Following Sen. Bennet was a panel discussion between Diane Rogers of the Concord Coalition, Paul Weinsten of PPI, Alan Viard of the American Enterprise Institute, and moderator Howard Gleckman of the Tax Policy Center on Reforming the Tax Code: The Case for the Modified Zero Plan. The panelists’ discussion focused on the tax provisions included in the final report of the National Commission on Fiscal Responsibility and Reform (Fiscal Commission). Specifically, they discussed the “Modified Zero Plan”, which called for reducing and consolidating tax rates; eliminating the Alternative Minimum Tax, eliminating most tax expenditures; reforming provisions for housing, health, charitable giving, and retirement; and raise $800 billion in revenue over the decade. The Modified Zero Plan’s potential bipartisan appeal in that it would drastically lower tax rates while also raising revenue was a main focus of the conversation, as was the important progress made by the Fiscal Commission on moving the tax reform debate forward.
Paul Weinstein and Marc Goldwein (CRFB’s policy director and a speaker on the event’s second panel) also released their paper on the Modified Zero Plan at the event. Less is More: The Modified Zero Plan for Tax Reform offers a more in-depth analysis of the plan, which both authors helped develop while working on the staff of the Fiscal Commission. (Click here to read the paper.)
Following the first panel were speakers Sen. Ron Wyden (D-OR) and Sen. Daniel Coats (R-IN). Sen. Wyden spoke about the tax reform legislation he and Sen. Coats recently co-sponsored and a few of its many advantages, including job creation, increased global competitiveness, and the fact that a simplified tax code would drastically reduce its significant administrative burden. Sen. Coats talked about the more wide-ranging goals of comprehensive tax reform, including simplicity, economic growth, and bipartisan appeal. He reemphasized the point that comprehensive tax reform must be part of any upcoming fiscal reform.
After a quick break for lunch, former Fiscal Commission member Dave Cote (president and CEO of Honeywell International) gave a great talk about tax policy’s essential role in increasing the United State’s global competitiveness. He was followed by the second panel of the day, which discussed possible failsafes and triggers designed to cut tax expenditures across the board in order to force action on reform. Panelists included Leonard Burman of Syracuse University, Marc Goldwein of CRFB, Joseph Minarik of the Committee for Economic Development, and moderator Derek Thompson of The Atlantic. The discussion focused on the need for tax expenditure reform and that any tax reform fail-safes should encourage action as well as ensure reasonable results if action is not taken.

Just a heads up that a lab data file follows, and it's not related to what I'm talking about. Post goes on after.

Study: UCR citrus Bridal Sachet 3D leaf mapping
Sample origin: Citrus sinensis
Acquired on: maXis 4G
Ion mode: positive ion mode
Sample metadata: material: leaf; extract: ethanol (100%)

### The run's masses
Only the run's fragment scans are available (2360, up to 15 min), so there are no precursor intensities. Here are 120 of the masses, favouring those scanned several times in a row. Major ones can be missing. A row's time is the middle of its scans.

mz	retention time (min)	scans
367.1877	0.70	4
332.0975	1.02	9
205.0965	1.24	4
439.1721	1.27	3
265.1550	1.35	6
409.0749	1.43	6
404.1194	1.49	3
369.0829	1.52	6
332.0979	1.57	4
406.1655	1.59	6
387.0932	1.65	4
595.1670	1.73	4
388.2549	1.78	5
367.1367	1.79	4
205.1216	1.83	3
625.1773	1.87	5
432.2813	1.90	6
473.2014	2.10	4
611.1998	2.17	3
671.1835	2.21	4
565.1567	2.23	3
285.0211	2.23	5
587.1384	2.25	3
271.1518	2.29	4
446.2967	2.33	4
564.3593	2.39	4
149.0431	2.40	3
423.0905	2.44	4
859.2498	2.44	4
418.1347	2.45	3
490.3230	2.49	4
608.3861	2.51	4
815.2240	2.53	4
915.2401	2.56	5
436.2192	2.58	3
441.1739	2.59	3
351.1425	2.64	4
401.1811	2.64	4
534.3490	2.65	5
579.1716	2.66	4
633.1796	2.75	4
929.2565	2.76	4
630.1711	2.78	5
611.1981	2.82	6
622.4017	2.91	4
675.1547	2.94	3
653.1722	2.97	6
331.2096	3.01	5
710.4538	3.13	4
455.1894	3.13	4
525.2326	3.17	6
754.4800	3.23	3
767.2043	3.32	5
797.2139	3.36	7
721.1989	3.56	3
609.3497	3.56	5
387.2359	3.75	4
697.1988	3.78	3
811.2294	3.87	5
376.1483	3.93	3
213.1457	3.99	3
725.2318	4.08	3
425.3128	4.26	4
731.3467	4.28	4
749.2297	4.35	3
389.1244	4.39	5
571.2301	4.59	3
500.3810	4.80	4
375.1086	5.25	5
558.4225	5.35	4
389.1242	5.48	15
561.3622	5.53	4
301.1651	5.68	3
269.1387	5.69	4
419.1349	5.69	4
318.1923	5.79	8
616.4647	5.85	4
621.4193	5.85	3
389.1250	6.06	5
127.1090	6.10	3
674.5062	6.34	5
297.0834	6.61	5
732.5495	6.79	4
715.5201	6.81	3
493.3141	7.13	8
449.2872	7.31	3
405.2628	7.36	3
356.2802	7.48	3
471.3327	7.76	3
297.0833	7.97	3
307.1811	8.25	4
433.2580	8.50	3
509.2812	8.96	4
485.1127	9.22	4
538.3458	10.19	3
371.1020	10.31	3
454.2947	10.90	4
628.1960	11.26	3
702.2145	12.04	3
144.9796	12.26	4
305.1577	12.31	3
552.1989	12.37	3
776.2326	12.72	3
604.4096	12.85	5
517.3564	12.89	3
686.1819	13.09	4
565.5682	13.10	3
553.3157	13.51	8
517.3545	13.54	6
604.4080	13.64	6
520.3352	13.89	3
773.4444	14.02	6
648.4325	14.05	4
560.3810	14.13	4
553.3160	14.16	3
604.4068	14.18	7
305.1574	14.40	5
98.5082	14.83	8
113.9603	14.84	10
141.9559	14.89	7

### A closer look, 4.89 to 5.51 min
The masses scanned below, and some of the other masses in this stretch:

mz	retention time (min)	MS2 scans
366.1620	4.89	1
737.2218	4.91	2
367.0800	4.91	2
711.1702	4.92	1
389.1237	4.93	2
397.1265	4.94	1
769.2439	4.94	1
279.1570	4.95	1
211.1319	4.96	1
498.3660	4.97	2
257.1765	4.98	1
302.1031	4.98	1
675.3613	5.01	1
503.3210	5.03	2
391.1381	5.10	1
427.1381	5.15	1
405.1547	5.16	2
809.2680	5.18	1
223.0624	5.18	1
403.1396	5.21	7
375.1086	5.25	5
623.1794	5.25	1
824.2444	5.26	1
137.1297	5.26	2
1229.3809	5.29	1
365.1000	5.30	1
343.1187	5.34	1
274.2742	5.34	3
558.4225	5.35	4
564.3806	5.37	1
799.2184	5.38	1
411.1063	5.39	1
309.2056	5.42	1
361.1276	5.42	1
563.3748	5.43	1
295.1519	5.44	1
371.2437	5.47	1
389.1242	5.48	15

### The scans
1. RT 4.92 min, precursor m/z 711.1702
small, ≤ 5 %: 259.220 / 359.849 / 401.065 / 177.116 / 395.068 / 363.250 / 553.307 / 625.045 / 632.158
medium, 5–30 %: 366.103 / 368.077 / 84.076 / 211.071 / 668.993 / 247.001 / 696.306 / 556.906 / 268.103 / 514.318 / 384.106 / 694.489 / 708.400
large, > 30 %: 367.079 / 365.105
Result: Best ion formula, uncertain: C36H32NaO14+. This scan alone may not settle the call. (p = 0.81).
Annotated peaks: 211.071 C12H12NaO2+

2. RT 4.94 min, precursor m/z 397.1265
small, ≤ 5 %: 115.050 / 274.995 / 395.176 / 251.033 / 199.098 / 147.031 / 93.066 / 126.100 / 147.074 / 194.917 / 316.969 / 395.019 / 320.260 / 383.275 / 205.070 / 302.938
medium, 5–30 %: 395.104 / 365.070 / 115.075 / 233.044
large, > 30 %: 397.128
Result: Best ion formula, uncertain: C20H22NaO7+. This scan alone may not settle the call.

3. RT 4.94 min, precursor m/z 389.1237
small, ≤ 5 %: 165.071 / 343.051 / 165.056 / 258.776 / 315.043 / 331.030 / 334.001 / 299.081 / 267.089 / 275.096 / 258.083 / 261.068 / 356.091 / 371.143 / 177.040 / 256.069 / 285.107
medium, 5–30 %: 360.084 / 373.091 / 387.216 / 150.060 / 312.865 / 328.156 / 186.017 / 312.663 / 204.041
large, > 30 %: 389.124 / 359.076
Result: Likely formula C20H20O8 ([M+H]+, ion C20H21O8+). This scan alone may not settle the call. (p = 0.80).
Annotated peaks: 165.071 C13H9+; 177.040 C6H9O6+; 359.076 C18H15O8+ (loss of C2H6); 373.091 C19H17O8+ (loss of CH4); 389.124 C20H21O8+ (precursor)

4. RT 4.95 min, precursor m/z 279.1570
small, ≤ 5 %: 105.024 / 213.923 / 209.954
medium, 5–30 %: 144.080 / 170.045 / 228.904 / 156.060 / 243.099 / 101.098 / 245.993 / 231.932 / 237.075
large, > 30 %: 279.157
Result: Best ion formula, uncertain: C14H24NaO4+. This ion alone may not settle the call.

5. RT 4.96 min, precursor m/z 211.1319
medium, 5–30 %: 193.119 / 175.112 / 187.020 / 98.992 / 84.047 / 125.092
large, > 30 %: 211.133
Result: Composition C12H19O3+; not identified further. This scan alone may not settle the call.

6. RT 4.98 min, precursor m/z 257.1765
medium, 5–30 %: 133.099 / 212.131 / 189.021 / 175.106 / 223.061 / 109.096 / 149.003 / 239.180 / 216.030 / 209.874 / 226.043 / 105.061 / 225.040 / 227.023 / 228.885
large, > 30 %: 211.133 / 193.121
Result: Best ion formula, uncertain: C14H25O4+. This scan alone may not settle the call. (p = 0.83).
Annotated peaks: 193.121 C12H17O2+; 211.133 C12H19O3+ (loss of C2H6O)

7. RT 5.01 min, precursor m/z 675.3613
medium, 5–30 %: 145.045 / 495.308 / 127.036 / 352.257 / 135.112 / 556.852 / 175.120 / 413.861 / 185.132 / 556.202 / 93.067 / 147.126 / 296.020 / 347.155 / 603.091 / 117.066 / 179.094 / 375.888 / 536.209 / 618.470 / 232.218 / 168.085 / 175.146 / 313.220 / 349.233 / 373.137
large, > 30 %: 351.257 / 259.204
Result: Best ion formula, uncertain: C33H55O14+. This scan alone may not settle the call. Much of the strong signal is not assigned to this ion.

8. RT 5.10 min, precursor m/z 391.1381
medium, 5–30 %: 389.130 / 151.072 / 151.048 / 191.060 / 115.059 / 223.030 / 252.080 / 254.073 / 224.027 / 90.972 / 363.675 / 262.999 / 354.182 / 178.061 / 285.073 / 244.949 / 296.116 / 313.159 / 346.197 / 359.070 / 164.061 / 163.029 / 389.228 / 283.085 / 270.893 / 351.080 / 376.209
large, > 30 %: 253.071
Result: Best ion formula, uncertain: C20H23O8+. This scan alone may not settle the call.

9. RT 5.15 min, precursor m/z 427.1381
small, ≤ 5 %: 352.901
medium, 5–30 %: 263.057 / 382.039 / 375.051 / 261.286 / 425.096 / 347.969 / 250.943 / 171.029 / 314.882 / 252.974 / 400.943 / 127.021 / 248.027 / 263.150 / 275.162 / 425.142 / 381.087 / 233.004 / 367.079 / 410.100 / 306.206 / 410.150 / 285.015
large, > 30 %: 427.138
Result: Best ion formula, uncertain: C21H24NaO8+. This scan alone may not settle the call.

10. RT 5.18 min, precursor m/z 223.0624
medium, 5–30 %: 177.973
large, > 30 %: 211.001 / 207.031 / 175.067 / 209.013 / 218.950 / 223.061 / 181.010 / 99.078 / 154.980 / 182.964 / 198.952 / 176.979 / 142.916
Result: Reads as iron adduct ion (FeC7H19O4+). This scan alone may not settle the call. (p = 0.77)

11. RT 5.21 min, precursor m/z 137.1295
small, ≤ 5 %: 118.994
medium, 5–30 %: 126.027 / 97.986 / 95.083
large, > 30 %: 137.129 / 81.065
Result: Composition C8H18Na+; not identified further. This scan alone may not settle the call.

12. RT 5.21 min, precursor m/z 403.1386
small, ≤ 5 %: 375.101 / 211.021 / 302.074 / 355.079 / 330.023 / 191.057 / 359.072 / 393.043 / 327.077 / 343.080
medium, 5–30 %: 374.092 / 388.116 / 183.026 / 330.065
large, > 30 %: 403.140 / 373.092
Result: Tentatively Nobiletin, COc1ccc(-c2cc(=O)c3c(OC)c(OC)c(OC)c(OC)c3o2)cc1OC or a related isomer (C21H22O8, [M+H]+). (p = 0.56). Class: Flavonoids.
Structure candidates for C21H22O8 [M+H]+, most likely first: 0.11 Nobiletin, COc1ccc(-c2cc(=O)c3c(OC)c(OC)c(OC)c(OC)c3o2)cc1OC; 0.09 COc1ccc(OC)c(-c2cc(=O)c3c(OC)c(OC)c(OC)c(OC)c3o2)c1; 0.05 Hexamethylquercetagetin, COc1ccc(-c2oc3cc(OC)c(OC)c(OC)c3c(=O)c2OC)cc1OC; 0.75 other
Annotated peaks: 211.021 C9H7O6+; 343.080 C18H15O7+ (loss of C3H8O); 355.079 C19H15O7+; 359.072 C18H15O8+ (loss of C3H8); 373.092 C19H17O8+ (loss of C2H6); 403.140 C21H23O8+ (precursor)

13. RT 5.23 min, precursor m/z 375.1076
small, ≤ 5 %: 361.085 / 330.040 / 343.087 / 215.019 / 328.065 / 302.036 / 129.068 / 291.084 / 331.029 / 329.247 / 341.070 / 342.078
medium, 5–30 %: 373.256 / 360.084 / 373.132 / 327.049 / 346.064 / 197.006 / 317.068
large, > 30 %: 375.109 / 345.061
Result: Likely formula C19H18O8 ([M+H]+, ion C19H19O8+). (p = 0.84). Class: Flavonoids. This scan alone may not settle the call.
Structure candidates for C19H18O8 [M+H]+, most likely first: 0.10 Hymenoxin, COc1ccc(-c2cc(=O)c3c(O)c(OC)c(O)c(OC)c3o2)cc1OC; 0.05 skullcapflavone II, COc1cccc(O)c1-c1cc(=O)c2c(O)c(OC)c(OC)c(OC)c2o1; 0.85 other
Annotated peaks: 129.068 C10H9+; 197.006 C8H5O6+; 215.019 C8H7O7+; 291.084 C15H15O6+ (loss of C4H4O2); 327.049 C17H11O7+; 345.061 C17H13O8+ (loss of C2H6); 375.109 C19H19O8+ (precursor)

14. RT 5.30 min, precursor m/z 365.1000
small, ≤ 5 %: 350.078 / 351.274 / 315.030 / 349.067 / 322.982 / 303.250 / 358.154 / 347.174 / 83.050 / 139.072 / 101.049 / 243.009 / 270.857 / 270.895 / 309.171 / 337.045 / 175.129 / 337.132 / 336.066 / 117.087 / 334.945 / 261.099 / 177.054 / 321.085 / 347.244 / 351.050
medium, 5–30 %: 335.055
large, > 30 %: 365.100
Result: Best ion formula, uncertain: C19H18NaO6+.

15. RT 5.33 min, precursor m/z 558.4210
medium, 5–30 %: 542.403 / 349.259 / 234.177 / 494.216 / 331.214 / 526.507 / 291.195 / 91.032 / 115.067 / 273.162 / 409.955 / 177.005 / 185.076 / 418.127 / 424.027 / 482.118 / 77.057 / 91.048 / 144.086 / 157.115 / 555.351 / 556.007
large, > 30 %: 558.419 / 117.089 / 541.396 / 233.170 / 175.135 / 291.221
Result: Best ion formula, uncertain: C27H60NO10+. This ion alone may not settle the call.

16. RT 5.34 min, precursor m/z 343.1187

Event Participants and Agenda
Johns Hopkins University, DC Campus
1717 Massachusetts Ave, NWWashington, DC 20008
Lecture Hall LL7
Tuesday, April 12, 2011
- Sen. Michael Bennet (D-CO)
- Sen. Ron Wyden (D-OR)
- Sen. Daniel Coats (R-IN)
- Dave Cote, National Commission on Fiscal Responsibility and Reform
- Diane Lim Rogers, Concord Coalition
- Paul Weinstein, Johns Hopkins University
- Alan Viard, American Enterprise Institute
- Howard Gleckman, Tax Policy Center (Moderator)
- Leonard Burman, Syracuse University
- Marc Goldwein, Committee for a Responsible Federal Budget
- Joseph Minarik, Committee for Economic Development
- Derek Thompson, The Atlantic (Moderator)
This event was cosponsored by The Progressive Policy Institute and the Moment of Truth project, and is being hosted by the Center for Advance Governmental Studies at The Johns Hopkins University.
With Tax Day rapidly approaching and our nation’s fiscal problems being fiercely debated, the timing of today’s events couldn’t be more perfect. We’re talking about this morning’s event – Tax Reform Now: Cutting Rates and Deficits – and the publication of two new papers, each of which present a unique approach to tax reform.
Capping Individual Tax Expenditure Benefits, written by Martin Feldstein, Daniel Feenberg, and CRFB president Maya MacGuineas, presents a new approach to tax reform: capping the amount that tax expenditures as a whole can reduce each individual's tax burden. More specifically, the paper's analysis focuses on the effects of setting the cap at two percent of the individual's adjusted gross income. It estimates that in 2011, this reform would raise $278 billion in revenue and simplify the tax code by pushing 35 million people into the standard deduction. The paper looks at how this approach would affect individual tax expenditures and revenues in general, as well as the effects of setting caps at different levels. (Click here to read the full paper)
Less is More: The Modified Zero Plan is written by CRFB policy director Marc Goldwein and Paul Weinstein and published by the Progressive Policy Institute. The paper explains the evolution of the Fiscal Commission's "Modified Zero Plan" for tax reform, a plan which both authors helped to develop while on the Commission staff. The Modified Zero Plan would reduce and consolidate tax rates, eliminate the Alternative Minimum Tax, eliminate most tax expenditures, reform provisions for housing, health, charitable giving, and retirement, and raise $800 billion in revenue over the decade. The authors argue that this approach would encourage economic growth, simplify the tax code, reduce the tax gap, increase progressivity, and improve the nation's fiscal situation. (Click here to read the full paper)